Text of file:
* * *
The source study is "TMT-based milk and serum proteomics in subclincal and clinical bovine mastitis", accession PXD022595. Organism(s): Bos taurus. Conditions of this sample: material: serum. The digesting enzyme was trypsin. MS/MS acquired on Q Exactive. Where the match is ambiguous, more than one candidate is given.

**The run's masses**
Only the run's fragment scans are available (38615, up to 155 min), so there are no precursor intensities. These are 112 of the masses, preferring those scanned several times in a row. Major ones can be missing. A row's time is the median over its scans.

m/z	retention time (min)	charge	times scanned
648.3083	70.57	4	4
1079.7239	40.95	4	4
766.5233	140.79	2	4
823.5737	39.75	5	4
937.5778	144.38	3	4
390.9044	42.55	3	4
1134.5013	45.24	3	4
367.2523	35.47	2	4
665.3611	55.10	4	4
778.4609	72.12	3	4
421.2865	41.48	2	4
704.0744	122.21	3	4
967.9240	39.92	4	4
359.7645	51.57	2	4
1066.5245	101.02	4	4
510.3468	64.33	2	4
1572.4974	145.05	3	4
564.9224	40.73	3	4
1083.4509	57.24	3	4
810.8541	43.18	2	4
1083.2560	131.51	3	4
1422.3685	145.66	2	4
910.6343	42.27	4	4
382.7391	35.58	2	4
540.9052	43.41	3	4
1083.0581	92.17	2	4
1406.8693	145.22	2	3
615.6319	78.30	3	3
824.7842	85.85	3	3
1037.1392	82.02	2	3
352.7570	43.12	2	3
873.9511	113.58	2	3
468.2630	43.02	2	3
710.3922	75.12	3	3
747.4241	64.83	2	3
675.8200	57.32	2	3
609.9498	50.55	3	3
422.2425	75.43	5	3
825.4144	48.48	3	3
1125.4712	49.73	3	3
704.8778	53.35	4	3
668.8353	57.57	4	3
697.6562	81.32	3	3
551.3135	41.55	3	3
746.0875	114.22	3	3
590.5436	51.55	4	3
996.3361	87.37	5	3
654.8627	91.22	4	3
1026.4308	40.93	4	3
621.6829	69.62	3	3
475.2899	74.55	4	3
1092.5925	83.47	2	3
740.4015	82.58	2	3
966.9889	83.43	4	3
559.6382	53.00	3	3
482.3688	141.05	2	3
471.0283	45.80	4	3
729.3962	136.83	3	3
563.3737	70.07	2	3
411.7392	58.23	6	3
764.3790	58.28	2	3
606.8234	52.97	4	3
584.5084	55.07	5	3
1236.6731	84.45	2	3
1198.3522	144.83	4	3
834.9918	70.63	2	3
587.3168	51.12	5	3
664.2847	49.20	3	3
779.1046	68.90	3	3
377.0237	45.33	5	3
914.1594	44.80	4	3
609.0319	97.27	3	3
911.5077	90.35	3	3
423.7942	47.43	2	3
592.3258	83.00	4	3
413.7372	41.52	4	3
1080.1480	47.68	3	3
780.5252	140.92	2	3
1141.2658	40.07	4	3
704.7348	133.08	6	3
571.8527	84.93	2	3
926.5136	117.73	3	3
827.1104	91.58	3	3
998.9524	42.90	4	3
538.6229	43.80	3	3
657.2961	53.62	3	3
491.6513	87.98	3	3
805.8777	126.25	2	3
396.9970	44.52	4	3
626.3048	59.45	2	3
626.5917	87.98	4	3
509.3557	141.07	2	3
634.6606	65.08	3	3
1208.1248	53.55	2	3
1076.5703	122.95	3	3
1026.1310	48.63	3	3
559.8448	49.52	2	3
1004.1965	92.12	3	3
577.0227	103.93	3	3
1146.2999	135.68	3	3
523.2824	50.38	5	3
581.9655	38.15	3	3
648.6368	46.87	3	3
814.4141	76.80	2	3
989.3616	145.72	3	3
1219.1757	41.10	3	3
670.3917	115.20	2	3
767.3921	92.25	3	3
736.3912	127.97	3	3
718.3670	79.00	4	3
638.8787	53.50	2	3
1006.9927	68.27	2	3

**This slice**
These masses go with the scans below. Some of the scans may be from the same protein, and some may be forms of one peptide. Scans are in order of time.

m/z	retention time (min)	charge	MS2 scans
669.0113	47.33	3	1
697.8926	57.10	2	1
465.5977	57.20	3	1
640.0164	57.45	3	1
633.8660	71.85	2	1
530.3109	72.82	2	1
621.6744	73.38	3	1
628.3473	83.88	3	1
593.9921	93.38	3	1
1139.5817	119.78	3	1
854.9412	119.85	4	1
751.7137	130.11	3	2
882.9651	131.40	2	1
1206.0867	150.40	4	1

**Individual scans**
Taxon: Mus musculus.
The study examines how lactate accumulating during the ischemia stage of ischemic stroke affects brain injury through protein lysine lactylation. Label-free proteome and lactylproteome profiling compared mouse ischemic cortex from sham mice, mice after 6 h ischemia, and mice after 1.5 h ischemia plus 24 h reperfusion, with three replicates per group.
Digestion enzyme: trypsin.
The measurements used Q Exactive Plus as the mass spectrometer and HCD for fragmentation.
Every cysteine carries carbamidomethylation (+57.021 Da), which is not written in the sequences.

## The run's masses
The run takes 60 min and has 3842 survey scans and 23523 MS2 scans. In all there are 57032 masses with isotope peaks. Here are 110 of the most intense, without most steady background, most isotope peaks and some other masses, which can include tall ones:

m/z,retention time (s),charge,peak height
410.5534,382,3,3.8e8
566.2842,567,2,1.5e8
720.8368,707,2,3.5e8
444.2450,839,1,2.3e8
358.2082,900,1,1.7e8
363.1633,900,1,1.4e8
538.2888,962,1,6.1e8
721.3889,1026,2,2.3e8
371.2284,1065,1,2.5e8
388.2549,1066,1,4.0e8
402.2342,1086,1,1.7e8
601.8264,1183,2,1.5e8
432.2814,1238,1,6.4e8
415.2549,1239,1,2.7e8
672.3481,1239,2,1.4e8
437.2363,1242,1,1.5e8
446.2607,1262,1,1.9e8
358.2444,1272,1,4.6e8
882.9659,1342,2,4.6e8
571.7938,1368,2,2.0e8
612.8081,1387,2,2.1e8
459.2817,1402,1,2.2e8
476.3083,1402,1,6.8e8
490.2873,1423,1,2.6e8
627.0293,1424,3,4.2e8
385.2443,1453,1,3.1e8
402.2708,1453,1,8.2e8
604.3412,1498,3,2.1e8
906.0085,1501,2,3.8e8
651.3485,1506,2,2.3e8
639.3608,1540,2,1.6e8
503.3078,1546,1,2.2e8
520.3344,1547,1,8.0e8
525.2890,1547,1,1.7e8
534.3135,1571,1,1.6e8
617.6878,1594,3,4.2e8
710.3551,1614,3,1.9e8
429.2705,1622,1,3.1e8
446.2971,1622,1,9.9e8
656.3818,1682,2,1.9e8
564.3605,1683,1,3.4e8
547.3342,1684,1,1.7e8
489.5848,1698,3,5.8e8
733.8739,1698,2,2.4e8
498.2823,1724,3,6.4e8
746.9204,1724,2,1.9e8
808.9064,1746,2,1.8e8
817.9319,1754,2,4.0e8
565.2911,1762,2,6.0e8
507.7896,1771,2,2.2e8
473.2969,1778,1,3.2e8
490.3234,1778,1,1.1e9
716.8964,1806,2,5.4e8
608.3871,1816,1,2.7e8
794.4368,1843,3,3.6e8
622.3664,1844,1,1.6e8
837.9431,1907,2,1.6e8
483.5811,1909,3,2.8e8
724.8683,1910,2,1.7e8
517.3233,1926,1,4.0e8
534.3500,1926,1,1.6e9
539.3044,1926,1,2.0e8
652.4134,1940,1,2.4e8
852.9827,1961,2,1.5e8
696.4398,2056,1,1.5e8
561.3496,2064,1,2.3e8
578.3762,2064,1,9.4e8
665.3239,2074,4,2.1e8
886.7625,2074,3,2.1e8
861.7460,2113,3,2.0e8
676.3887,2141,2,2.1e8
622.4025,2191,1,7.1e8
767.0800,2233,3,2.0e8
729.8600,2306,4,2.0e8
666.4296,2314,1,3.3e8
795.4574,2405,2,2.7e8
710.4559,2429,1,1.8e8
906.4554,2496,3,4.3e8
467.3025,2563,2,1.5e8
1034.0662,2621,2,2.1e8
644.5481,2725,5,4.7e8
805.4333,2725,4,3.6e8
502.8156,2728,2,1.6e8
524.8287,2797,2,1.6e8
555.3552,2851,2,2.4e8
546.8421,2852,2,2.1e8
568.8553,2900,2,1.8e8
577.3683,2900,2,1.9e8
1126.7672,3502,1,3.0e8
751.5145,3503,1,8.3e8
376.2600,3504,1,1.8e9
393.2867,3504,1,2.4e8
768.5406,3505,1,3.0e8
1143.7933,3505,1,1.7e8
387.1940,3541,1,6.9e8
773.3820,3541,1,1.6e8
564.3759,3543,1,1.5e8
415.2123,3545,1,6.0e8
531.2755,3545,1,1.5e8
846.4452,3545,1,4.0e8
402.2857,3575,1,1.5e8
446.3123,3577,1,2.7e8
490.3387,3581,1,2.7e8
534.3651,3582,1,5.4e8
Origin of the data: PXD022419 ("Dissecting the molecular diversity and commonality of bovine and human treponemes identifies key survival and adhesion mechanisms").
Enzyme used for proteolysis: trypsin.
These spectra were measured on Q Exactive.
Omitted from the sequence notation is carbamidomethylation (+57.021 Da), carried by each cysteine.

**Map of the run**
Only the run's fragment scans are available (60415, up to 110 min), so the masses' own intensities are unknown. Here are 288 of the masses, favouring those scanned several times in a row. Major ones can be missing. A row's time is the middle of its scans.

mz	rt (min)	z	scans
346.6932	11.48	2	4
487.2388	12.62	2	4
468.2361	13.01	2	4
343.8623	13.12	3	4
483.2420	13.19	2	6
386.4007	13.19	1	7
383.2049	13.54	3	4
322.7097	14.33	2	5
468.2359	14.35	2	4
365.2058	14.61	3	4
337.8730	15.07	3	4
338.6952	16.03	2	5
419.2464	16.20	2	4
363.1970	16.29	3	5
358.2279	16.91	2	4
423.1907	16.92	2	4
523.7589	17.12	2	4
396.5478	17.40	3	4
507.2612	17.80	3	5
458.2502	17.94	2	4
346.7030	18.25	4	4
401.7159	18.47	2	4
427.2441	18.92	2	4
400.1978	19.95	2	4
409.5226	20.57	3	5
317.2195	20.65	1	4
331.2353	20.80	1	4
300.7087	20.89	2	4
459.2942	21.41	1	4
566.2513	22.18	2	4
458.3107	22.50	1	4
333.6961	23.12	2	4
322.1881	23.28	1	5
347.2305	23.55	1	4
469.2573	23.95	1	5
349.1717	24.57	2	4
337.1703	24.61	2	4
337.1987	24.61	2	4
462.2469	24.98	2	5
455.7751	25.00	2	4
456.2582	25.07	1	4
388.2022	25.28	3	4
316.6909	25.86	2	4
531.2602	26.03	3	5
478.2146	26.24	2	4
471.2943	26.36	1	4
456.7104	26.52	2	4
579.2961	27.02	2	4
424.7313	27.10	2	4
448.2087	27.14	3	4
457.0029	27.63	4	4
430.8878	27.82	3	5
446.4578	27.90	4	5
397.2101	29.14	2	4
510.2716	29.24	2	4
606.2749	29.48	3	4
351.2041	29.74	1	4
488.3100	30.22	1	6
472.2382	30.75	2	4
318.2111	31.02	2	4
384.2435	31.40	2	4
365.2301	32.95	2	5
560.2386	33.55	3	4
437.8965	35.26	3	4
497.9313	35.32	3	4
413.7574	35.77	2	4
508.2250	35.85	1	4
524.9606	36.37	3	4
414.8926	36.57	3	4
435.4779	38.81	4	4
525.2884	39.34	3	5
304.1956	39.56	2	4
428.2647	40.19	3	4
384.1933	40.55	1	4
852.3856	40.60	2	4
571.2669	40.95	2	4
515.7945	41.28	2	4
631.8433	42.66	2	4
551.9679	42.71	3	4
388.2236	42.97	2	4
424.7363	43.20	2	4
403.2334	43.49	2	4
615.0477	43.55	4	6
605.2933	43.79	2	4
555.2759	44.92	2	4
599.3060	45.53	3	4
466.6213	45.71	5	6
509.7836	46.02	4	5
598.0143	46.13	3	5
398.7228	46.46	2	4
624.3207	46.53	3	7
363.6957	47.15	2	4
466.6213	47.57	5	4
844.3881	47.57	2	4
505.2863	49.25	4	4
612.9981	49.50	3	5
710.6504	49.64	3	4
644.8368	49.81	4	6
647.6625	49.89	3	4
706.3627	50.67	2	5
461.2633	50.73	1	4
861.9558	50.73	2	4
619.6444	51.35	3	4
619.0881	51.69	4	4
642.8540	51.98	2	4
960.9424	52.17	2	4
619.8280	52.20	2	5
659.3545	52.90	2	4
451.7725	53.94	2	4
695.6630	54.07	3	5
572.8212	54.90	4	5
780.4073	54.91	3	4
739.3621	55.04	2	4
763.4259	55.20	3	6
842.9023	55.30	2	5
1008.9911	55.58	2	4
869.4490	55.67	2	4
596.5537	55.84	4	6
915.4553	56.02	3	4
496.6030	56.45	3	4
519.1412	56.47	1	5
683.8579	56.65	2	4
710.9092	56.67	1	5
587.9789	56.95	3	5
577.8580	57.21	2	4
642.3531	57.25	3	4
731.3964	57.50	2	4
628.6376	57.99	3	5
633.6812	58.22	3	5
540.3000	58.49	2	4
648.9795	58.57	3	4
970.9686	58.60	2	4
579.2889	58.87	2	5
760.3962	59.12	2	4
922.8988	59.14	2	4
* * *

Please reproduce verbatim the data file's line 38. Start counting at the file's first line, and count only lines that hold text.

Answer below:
710.3922	75.12	3	3